People with IBD are at greater risk of developing vitamin D deficiency due to malnutrition and malabsorption.

Low vitamin D levels are linked to an increased risk of hospitalization and surgery in people with IBD. On the other hand, higher vitamin D levels are associated with a reduced risk of Clostridioides difficile (C. Diff) infection, for which we are also at an increased risk with IBD.

Most people who are vitamin D deficient have no symptoms.

Long-term vitamin D and calcium deficiencies increase the likelihood of developing osteoporosis or reduced bone mineral density. This increases the likelihood of fractures.

Vitamin D deficiency has also been linked to some cancers and autoimmune diseases. A deficiency is typically treated with oral vitamin D supplements.

My vitamin D levels are almost always low, so I try consistently to take vitamin D supplements and go out in the sun. This is difficult now that I am a resident doctor and no longer a lifeguard!

I can’t say I’m noticing any symptoms with this deficiency, but I do know that maintaining adequate vitamin D levels is important for both my Crohn’s disease and health in general.

About 20 percent of people with Crohn’s disease are vitamin B12 deficient.

Vitamin B12 is a vitamin that is essential for healthy red blood cell production, DNA synthesis, and healthy central nervous system function.

This vitamin occurs naturally in animal products such as meat, fish, poultry, eggs and dairy products. It is also fortified in many breads and cereals.

People on a vegan or vegetarian diet may not get enough vitamin B12 through diet alone and may need a supplement.

Vitamin B12 is absorbed in the terminal ileum, the end of the small intestine just before it joins the large intestine. This area is also the most common location for Crohn’s disease.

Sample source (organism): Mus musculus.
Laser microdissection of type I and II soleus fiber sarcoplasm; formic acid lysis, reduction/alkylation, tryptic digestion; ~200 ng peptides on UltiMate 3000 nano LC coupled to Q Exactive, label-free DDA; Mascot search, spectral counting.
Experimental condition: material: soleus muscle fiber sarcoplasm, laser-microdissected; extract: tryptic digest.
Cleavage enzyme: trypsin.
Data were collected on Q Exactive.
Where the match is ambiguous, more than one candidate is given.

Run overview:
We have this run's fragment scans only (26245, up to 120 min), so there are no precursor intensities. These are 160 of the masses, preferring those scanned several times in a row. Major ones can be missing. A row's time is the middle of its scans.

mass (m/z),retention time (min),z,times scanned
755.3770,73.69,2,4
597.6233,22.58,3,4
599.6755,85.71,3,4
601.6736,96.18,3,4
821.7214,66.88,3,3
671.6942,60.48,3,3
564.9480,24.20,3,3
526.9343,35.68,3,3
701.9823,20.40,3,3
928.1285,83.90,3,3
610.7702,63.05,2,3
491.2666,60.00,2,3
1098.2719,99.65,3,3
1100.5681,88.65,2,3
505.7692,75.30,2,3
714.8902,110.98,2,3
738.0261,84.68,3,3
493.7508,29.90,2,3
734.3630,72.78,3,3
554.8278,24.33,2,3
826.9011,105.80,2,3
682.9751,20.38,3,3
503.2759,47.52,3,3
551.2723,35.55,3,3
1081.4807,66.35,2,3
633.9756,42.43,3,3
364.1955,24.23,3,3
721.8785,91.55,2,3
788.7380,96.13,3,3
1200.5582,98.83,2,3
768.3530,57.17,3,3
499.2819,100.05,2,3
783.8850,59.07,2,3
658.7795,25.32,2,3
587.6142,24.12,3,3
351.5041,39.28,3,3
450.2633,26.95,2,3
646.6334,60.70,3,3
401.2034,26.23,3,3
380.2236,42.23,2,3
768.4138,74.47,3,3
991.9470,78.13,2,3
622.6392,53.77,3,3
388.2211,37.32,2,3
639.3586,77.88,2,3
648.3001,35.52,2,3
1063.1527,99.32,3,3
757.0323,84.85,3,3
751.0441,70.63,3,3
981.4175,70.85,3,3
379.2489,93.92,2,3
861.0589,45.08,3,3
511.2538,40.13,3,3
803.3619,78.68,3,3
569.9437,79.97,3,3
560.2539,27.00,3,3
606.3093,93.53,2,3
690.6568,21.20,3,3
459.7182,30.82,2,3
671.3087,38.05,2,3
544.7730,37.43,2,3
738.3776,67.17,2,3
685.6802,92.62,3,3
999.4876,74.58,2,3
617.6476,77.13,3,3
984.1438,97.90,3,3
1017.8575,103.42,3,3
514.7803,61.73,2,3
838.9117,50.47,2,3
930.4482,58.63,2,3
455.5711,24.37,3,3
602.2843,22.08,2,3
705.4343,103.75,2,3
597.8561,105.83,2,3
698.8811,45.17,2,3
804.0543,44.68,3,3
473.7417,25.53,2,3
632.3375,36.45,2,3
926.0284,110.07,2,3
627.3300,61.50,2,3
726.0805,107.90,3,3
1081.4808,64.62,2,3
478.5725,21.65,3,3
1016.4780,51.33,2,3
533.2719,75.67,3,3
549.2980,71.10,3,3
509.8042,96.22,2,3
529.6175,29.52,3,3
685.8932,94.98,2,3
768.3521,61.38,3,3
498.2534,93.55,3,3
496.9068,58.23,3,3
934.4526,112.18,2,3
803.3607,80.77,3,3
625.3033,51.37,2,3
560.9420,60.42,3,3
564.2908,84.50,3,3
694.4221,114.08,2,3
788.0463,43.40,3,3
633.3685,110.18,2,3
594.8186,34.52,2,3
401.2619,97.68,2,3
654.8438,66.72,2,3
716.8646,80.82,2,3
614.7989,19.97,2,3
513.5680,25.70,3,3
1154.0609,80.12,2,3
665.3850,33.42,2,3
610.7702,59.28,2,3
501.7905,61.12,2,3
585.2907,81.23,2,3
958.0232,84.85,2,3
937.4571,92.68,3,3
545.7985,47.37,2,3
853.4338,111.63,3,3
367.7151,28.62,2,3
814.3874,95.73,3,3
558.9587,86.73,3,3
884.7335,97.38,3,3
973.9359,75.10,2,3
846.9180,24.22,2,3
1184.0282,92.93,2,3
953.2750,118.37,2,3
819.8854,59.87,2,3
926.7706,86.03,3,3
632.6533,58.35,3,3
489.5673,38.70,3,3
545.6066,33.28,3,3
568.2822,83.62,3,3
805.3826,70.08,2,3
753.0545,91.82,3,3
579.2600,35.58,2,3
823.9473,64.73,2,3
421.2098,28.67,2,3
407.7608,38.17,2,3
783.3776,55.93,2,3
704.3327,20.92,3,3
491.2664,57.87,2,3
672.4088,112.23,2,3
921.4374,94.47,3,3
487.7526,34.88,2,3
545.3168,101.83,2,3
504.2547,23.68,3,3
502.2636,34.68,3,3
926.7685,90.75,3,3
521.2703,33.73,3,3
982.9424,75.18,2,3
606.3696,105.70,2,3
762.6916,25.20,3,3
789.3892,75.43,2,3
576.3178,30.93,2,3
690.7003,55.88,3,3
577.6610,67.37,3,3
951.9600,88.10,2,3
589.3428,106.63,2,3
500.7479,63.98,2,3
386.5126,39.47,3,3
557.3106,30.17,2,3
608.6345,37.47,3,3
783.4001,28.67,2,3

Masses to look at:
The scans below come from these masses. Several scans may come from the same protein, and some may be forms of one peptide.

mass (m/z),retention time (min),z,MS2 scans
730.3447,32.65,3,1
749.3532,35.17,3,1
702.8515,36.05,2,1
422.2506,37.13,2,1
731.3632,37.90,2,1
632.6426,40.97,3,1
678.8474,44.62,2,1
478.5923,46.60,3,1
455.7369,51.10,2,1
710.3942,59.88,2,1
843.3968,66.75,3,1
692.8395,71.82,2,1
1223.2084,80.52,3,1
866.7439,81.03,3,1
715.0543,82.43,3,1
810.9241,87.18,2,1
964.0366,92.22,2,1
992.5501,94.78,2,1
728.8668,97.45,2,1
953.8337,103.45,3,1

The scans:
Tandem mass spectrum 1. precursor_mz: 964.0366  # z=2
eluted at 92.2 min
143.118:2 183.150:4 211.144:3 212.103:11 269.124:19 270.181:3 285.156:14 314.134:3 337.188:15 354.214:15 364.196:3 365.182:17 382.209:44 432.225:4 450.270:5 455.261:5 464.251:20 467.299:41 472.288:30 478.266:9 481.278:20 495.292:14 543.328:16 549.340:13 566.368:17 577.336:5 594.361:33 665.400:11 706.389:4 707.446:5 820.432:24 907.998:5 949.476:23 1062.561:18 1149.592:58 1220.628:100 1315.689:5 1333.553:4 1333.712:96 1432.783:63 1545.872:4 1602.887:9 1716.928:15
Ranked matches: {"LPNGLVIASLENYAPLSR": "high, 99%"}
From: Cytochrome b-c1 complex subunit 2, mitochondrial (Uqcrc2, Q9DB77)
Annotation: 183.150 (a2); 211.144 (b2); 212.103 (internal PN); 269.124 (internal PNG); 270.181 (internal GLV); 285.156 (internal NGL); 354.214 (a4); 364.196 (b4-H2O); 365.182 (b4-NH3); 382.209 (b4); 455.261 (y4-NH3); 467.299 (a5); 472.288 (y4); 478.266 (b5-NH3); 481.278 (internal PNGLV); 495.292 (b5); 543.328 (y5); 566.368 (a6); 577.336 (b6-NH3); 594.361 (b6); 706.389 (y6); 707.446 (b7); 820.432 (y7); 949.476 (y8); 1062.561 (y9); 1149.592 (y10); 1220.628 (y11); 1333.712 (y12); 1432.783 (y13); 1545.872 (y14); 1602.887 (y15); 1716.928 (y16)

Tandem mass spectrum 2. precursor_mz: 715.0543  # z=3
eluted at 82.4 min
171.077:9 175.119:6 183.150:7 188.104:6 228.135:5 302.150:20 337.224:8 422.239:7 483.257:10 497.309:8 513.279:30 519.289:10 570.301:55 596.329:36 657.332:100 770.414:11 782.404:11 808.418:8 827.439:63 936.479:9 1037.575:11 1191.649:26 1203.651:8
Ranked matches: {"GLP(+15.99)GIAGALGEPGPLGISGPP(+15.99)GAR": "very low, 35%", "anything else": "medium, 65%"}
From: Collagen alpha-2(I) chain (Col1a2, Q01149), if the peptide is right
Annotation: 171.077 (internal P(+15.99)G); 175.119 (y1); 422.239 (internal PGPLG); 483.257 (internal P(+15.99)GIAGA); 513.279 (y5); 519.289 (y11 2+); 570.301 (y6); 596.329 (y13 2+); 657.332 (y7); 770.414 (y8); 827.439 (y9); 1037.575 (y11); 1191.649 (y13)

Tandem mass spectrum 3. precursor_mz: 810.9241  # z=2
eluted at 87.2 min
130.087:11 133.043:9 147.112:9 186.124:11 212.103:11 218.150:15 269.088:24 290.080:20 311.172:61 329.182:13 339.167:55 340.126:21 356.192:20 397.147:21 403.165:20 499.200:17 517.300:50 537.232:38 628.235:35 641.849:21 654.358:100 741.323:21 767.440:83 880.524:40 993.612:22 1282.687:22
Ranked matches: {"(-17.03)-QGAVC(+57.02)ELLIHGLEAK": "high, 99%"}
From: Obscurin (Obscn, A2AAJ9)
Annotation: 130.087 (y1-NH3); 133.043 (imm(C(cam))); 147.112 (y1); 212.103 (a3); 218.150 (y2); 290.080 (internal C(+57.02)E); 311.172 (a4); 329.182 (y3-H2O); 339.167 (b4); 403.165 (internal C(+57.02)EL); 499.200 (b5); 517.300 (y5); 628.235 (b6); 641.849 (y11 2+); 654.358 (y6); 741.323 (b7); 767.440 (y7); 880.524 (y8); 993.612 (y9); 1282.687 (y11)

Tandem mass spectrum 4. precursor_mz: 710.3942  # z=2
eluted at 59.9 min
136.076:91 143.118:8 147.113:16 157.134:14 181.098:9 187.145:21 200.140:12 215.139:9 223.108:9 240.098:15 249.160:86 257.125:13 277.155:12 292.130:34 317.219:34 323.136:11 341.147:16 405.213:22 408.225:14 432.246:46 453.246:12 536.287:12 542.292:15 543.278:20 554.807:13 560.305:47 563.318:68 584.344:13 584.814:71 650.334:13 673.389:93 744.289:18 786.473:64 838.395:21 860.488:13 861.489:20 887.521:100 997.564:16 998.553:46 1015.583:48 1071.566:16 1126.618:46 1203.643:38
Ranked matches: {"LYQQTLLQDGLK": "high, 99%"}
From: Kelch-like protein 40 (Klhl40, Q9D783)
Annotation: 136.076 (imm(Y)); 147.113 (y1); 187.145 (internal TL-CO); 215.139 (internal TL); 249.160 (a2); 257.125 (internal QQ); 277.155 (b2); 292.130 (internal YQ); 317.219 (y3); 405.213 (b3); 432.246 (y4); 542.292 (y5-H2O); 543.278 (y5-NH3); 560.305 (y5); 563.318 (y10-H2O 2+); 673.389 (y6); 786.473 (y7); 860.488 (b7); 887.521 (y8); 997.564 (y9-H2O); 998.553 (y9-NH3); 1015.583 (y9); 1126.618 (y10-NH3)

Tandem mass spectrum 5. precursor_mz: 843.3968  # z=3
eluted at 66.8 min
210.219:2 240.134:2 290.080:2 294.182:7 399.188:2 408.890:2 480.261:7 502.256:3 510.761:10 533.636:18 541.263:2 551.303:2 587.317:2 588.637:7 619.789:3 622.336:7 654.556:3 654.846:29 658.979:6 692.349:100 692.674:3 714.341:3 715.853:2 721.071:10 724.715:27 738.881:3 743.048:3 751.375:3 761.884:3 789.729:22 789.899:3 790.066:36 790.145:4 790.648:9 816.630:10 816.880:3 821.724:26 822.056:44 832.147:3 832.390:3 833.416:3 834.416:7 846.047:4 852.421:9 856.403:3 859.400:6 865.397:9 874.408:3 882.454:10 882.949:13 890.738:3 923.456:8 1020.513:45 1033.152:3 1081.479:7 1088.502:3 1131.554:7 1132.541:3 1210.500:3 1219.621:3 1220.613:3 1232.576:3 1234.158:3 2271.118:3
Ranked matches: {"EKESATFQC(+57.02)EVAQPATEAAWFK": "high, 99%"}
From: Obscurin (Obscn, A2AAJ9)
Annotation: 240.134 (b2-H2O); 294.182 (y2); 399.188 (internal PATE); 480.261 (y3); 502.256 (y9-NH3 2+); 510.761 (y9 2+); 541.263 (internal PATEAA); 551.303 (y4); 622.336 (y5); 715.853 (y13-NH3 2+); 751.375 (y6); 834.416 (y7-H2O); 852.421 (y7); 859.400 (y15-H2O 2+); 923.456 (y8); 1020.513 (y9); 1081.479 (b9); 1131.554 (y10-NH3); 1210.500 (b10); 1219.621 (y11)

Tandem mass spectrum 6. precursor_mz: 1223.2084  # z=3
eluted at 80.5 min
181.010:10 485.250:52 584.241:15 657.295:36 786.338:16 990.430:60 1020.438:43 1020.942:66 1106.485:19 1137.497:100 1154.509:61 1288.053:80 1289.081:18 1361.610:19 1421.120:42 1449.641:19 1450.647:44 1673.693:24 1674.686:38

With active inflammation in this area, it is much more difficult to get vitamin B12 from food. If you’ve had surgery on this part of your bowel, you may also have difficulty absorbing vitamin B12.

Other causes of vitamin B12 deficiency in patients with IBD include gastritis (inflammation of the stomach) and bacterial overgrowth in the small intestine.

Vitamin B12 deficiency can be very serious and, over time, cause:

  • anemia
  • cognitive slowdown
  • deafness
  • Difficulty walking
  • peripheral neuropathy (more in the legs than in the arms)

Treatment for vitamin B12 deficiency includes oral, sublingual, or intramuscular substitution. Intramuscular B12 injections may be required in active Crohn’s disease (terminal ileitis) or after surgery when the terminal ileum has been removed.

My vitamin B12 levels are on the low end, but I can’t say I have any symptoms from it. I know my terminal ileum is affected by my Crohn’s disease, so I take oral vitamin B12 supplements to help maintain my levels as I am not getting enough from food alone.

Nutritional deficiencies are extremely common in patients with Crohn’s disease and ulcerative colitis. These deficiencies can lead to unpleasant symptoms, impair the quality of life and, if left untreated, even lead to potentially dangerous complications.

Personally, I feel most comfortable when my vitamin levels – especially iron – are in a healthy range.

Be sure to speak to a doctor about your particular chances of developing nutritional deficiencies and make sure they are treated appropriately.

Jamie Horrigan, MD is a passionate Crohn’s disease advocate who truly believes in the power of diet and lifestyle. When she’s not looking after patients in the hospital, you can find her in the kitchen. For some great gluten free, paleo, AIP, and SCD recipes, lifestyle tips, and to keep up with your journey, follow her blog, Instagram, Pinterest, Facebook, and Twitter.